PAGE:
Frank Buckles: What the last doughboy wanted for other veterans
The last surviving American soldier from World War I pointed to the problem all veterans face: Wars are too quickly forgotten
One of the last things that Frank Buckles, the last surviving American soldier of World War I, asked was that other veterans not be forgotten when they arrive home.
Mr. Buckles, who died Sunday at his home in Charles Town, W. Va., at age 110 survived both World War I (known at the time as "the war to end war") and being held prisoner by Japan during the even worse war that followed it. Too quickly, he said, the old conflict is forgotten, along with its lessons and the men and women who fought it.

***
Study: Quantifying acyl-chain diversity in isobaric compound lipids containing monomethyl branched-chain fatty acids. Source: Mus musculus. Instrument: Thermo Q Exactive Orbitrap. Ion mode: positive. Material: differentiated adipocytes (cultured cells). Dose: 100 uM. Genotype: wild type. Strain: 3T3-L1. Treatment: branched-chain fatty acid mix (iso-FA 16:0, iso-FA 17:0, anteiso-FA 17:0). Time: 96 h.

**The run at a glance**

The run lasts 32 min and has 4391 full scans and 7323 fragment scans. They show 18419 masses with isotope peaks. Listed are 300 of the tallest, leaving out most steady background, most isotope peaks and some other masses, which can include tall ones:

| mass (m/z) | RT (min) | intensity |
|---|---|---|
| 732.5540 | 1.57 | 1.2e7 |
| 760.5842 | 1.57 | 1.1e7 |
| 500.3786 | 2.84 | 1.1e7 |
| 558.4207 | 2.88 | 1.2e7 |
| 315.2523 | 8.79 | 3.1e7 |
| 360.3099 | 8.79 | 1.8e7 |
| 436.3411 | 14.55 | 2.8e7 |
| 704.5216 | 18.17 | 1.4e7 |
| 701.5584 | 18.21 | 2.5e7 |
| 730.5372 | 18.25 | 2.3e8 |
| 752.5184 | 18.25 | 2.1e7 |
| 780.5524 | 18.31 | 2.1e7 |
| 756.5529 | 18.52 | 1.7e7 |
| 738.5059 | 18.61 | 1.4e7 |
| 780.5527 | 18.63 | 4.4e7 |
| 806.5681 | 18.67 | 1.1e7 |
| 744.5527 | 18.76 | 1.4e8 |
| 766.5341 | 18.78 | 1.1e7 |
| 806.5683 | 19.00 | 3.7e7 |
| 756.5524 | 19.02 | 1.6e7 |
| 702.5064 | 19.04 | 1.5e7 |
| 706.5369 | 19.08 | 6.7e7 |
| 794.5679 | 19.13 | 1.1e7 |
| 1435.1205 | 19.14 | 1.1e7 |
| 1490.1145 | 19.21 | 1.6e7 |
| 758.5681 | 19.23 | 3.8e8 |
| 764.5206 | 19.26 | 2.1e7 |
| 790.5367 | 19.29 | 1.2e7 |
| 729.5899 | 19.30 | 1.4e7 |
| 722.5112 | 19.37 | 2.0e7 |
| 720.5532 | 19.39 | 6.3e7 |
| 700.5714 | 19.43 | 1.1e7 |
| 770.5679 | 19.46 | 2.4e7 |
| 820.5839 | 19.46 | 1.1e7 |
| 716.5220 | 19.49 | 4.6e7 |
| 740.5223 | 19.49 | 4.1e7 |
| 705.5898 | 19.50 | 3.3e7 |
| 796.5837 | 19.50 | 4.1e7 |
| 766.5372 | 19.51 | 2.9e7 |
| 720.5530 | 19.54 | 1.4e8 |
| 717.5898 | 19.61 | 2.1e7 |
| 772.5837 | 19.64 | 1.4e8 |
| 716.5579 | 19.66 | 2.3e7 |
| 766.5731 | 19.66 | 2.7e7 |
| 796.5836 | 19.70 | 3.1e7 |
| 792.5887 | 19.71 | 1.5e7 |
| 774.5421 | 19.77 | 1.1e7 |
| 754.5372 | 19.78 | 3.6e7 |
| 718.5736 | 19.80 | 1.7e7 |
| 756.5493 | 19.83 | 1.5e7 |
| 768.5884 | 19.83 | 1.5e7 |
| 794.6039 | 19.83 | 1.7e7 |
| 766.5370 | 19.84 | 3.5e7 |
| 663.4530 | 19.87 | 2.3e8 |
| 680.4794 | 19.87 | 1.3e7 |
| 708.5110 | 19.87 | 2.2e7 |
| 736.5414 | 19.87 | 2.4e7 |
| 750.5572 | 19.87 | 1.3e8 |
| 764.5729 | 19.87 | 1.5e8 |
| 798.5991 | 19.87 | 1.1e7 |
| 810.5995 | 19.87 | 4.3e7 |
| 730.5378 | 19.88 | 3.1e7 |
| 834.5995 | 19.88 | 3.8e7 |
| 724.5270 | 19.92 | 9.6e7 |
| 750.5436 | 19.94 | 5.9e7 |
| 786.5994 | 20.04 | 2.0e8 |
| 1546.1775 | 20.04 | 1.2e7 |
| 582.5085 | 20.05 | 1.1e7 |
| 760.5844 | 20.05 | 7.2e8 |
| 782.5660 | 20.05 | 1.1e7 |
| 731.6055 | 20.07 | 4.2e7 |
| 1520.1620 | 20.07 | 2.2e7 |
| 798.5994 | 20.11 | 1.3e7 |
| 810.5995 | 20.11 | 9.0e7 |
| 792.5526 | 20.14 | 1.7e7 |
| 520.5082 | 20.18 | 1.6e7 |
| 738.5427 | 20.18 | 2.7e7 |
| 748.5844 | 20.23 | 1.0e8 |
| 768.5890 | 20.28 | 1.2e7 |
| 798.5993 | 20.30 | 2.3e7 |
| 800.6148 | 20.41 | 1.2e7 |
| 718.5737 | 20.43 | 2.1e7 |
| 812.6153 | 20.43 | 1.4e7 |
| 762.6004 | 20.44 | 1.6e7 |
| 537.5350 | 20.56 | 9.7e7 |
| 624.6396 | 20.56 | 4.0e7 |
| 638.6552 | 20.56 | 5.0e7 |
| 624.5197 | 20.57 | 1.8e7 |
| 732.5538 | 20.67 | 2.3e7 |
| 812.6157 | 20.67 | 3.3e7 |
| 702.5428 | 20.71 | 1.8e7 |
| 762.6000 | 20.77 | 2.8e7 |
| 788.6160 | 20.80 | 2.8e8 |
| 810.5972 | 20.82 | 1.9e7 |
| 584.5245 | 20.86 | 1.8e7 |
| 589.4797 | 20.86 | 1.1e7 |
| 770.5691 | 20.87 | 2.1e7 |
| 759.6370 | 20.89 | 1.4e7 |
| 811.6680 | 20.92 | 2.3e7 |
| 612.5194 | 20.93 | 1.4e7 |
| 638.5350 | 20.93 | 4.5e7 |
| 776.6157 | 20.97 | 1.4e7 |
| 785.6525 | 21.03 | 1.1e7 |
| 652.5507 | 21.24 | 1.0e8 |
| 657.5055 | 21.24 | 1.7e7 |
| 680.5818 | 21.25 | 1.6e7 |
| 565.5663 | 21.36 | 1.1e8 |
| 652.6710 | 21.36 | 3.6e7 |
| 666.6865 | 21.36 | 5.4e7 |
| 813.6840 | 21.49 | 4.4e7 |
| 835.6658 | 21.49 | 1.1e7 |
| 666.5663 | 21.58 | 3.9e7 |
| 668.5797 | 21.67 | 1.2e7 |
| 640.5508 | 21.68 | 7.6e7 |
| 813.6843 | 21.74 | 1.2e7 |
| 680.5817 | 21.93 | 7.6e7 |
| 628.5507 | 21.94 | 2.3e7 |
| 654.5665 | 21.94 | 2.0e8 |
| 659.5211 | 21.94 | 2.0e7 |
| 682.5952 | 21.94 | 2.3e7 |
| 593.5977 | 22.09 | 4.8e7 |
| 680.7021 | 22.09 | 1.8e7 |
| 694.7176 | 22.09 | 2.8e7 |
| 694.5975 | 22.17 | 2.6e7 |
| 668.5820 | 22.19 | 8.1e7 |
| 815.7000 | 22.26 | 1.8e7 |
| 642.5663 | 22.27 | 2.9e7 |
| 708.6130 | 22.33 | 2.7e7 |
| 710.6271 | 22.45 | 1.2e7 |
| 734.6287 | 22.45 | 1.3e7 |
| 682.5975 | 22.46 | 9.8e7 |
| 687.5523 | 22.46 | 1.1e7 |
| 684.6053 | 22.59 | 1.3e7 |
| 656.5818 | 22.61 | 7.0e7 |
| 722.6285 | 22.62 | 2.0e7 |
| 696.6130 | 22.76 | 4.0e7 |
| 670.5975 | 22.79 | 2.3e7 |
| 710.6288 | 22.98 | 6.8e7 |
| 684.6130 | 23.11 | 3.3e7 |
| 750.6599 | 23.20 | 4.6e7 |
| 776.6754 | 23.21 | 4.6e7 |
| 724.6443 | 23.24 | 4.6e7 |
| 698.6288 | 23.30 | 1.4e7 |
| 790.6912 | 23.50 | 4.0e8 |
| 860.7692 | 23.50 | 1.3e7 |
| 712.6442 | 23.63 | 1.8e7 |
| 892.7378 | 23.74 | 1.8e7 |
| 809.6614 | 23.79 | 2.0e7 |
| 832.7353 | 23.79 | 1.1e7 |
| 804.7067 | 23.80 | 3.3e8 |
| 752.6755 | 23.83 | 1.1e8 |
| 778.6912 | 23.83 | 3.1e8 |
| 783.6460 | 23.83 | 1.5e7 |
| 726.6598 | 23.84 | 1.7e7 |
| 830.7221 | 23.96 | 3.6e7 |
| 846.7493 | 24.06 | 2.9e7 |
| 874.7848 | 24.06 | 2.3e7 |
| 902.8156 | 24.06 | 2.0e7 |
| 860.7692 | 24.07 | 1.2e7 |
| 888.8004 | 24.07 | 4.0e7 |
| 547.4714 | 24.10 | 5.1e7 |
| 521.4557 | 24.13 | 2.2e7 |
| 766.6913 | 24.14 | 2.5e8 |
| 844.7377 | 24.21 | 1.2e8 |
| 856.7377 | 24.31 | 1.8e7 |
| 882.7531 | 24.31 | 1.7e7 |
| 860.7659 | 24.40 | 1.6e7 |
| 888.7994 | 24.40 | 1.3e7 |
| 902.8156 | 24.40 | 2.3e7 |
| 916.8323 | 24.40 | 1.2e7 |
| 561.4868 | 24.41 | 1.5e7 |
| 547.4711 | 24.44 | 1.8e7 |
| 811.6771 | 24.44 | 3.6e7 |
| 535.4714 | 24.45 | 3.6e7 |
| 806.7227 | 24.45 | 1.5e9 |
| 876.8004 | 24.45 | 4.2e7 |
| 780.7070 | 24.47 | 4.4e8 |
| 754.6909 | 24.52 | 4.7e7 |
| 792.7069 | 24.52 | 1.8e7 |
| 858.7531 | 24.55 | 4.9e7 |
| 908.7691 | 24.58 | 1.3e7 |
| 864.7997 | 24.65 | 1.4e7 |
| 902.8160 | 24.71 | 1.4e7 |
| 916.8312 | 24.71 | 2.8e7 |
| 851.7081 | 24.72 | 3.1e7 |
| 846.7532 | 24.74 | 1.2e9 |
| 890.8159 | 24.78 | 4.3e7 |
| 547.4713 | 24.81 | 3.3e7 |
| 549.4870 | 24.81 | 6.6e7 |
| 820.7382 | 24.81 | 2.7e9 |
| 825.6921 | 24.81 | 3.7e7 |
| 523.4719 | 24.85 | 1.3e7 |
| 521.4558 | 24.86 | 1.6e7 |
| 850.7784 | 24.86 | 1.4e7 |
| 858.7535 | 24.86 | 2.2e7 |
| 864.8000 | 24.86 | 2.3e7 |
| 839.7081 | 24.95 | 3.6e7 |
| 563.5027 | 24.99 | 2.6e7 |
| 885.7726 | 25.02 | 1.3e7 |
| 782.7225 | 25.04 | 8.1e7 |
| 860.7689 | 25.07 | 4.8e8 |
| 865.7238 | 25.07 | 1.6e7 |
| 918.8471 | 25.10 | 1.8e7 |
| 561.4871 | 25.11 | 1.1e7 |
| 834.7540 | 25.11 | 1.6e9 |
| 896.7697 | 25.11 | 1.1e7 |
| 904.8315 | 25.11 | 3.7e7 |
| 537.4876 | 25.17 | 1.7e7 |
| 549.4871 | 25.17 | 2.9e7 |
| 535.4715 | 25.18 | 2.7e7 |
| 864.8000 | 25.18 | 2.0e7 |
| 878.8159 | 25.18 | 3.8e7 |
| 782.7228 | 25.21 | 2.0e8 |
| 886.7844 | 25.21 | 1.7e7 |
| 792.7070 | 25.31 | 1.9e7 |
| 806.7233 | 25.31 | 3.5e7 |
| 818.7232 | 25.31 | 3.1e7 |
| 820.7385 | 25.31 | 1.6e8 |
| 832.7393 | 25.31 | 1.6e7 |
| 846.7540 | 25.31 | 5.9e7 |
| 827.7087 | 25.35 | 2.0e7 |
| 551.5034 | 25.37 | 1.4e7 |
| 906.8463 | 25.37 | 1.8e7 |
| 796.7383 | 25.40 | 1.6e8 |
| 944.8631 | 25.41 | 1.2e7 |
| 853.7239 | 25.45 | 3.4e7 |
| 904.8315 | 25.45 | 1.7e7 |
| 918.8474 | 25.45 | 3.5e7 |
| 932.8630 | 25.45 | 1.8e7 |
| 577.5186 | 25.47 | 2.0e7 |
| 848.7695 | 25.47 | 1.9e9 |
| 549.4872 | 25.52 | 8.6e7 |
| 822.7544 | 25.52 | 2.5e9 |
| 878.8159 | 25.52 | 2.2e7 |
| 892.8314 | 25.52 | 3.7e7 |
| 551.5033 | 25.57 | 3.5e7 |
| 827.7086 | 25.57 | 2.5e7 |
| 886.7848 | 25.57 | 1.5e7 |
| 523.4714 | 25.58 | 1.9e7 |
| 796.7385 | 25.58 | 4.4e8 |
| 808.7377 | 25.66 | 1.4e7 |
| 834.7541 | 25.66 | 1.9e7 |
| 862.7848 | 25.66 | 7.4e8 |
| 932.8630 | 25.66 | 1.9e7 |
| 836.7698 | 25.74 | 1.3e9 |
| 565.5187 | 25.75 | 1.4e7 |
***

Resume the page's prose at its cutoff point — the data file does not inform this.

“In 1920, the parades had ended and America wanted to forget the war and move on,” he said in an interview with the Monitor last year. “For World War I vets, we were forgotten again in 1932 with the bonus march. Then World War II came and was all-consuming to the world.”
Every soldier who comes home from a war – as veterans of Iraq are now doing and of Afghanistan will soon be doing – faces the same challenge. Their experience in battle was intense, powerful, almost a kind of drug. The movie that won best picture in last year's Academy Awards, "The Hurt Locker," vividly illustrated the addiction that can war can breed.
Integrating soldiers back into civilian life has always been a fraught experience.
Mr. Buckles eventually settled into his West Virginia cattle farm. The last doughboy lived a peaceful life not far from the Civil War battlefields. He saw a century of war, including the latest ones, which now begin their slow fade into history.
“The best thing to honor our veterans,” he said, “is to stand behind them from the beginning of their military lives to the very end of their lives.”